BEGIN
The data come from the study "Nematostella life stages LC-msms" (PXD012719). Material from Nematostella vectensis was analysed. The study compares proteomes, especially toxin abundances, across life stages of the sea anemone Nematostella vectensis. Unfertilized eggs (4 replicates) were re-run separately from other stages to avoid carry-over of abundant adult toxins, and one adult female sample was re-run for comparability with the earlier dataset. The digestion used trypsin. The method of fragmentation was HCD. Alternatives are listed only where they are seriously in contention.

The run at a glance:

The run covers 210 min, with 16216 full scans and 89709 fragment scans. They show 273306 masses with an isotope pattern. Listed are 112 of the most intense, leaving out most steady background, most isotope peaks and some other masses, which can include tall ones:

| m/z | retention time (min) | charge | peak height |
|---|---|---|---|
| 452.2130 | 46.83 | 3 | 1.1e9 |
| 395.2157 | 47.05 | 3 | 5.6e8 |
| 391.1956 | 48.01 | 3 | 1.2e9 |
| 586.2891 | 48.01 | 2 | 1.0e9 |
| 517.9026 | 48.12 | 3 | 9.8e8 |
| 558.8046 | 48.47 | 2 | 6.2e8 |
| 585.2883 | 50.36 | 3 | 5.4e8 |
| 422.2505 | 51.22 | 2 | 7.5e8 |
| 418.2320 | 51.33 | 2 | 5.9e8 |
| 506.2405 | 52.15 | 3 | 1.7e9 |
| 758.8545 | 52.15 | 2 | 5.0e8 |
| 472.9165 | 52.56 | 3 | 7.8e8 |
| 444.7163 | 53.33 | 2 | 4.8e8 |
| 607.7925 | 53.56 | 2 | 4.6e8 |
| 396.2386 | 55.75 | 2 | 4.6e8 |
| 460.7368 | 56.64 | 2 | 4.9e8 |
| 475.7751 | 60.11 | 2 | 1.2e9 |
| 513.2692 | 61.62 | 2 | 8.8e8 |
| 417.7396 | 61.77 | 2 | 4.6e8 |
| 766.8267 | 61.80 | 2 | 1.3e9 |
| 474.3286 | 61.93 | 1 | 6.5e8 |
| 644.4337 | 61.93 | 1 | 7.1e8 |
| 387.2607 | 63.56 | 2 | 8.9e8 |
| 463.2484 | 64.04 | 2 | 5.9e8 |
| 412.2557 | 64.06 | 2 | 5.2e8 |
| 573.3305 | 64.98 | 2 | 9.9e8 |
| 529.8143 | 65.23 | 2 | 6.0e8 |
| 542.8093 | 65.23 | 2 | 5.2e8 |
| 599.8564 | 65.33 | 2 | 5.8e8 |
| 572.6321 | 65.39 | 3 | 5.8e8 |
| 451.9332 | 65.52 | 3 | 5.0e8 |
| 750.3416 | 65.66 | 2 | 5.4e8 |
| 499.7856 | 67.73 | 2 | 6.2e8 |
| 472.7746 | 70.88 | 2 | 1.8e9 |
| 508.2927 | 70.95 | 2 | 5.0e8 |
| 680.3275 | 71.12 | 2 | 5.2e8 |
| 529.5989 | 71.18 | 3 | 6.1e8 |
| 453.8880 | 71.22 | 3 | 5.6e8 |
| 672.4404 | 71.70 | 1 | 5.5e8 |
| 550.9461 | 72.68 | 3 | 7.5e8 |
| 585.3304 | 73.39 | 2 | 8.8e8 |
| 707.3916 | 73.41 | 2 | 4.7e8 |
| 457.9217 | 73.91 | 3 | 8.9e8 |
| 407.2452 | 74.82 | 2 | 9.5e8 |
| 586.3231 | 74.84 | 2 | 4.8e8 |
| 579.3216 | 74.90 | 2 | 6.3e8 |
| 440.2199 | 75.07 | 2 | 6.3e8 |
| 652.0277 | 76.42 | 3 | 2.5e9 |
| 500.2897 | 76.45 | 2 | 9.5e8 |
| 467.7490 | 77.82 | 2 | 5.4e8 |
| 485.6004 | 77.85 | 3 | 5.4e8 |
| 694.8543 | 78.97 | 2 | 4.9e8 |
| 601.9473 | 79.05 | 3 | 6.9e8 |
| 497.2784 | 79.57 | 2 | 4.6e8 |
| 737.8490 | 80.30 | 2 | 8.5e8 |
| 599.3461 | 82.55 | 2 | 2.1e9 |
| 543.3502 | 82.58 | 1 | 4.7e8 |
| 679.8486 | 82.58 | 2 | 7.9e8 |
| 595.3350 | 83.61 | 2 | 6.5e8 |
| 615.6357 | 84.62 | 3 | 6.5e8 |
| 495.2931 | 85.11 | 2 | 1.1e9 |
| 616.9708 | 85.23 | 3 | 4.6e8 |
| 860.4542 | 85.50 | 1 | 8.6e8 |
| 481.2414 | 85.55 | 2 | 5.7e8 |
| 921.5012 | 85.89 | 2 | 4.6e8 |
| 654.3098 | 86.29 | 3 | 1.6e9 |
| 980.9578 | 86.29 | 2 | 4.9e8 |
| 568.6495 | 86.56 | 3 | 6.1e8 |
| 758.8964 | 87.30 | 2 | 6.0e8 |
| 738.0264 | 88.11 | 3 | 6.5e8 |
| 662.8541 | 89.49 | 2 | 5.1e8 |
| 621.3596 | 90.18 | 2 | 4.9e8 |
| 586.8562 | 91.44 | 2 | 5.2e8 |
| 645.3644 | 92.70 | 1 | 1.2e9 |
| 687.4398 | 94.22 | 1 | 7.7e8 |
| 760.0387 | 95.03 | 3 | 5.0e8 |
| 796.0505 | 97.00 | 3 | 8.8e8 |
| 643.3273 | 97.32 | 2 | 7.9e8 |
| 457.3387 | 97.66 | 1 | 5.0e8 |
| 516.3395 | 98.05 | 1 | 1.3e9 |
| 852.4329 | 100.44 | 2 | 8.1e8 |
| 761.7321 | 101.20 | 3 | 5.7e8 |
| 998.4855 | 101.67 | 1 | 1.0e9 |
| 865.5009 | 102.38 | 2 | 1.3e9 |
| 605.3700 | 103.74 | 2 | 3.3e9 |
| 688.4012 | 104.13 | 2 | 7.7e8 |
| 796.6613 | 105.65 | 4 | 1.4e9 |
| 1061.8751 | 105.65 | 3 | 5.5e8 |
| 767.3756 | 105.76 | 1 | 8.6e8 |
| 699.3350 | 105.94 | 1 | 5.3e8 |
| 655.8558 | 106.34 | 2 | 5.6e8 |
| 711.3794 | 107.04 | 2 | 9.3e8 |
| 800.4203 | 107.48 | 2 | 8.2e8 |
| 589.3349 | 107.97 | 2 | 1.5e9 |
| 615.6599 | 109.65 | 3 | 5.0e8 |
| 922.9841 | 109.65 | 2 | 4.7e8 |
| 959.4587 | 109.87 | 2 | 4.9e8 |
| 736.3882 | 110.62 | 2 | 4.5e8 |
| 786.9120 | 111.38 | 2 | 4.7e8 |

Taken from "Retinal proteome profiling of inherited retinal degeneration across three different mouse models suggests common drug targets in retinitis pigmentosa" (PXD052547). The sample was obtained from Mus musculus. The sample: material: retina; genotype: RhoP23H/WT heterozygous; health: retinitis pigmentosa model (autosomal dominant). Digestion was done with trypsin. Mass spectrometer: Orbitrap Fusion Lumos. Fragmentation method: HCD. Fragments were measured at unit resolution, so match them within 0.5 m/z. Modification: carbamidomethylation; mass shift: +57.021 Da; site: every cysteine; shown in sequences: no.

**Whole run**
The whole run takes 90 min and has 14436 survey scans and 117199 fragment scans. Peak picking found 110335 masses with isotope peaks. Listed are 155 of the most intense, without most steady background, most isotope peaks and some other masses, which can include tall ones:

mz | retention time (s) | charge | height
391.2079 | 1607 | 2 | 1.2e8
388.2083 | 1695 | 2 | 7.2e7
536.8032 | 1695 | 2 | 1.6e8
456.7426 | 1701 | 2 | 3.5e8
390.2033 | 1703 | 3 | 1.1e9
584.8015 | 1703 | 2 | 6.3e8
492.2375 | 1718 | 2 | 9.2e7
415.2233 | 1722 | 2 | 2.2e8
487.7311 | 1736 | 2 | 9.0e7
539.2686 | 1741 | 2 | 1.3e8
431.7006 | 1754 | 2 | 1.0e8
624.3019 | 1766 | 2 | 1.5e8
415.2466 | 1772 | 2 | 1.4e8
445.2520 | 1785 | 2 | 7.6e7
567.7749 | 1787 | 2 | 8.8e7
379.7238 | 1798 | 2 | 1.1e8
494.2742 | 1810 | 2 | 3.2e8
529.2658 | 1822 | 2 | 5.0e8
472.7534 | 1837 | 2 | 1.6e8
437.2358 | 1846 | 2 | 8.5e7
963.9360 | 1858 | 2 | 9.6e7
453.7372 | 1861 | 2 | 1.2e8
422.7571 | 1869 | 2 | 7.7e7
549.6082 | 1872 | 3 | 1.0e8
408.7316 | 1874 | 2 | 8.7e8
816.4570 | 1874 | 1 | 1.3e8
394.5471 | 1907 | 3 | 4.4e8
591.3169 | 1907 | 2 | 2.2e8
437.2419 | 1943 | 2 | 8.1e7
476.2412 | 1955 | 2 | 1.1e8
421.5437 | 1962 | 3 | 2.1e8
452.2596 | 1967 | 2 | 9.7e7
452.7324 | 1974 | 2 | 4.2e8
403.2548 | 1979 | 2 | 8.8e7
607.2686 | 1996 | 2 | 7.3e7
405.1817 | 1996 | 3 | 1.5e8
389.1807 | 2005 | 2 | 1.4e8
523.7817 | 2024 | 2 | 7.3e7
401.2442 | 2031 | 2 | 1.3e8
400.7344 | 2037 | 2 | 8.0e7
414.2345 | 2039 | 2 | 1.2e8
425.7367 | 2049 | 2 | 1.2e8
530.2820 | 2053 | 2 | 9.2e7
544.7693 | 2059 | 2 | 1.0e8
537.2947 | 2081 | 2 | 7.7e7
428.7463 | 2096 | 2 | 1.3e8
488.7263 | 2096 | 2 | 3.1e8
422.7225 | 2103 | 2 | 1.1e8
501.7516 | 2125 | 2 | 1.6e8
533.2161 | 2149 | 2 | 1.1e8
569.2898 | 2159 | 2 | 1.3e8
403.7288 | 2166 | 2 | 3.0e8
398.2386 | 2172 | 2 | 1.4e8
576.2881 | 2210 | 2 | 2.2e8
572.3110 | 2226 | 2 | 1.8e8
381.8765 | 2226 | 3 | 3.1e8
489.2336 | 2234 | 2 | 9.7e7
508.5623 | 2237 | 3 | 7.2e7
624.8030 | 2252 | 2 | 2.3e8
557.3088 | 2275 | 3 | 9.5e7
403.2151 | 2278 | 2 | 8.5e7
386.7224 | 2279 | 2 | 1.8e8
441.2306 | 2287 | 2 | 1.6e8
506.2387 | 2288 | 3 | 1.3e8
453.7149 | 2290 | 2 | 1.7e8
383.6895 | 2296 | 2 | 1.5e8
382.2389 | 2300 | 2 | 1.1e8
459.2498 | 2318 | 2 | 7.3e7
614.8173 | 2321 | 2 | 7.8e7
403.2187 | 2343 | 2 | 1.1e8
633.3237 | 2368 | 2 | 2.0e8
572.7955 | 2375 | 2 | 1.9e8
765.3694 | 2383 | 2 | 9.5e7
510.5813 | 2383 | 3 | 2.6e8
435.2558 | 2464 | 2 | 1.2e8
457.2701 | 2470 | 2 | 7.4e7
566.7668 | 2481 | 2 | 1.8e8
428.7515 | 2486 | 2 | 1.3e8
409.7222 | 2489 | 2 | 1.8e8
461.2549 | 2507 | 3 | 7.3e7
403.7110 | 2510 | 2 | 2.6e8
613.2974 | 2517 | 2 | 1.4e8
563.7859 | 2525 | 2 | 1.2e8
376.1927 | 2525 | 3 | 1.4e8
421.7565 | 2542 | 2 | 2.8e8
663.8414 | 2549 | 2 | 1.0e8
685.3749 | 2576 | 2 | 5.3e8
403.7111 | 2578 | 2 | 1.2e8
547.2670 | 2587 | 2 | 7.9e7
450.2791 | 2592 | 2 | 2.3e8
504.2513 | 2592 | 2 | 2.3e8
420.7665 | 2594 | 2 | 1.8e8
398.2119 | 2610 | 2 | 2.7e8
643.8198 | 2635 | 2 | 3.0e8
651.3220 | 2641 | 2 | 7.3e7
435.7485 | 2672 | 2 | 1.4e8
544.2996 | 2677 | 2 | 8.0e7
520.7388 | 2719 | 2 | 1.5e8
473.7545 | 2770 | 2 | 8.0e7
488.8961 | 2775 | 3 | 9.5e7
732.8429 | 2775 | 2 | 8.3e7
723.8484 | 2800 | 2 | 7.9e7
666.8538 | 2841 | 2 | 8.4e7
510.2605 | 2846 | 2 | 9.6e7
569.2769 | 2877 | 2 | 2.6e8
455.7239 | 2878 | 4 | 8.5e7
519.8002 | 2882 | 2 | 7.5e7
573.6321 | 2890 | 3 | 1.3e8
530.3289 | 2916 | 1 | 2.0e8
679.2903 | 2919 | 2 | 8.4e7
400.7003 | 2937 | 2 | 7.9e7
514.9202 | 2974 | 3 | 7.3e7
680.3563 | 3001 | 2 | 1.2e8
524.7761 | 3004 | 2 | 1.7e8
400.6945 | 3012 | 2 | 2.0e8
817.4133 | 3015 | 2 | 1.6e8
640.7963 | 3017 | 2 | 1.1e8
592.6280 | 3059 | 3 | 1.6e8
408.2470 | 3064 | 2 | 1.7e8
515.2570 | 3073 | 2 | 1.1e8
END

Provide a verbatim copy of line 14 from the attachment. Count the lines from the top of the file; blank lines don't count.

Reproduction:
| 418.2320 | 51.33 | 2 | 5.9e8 |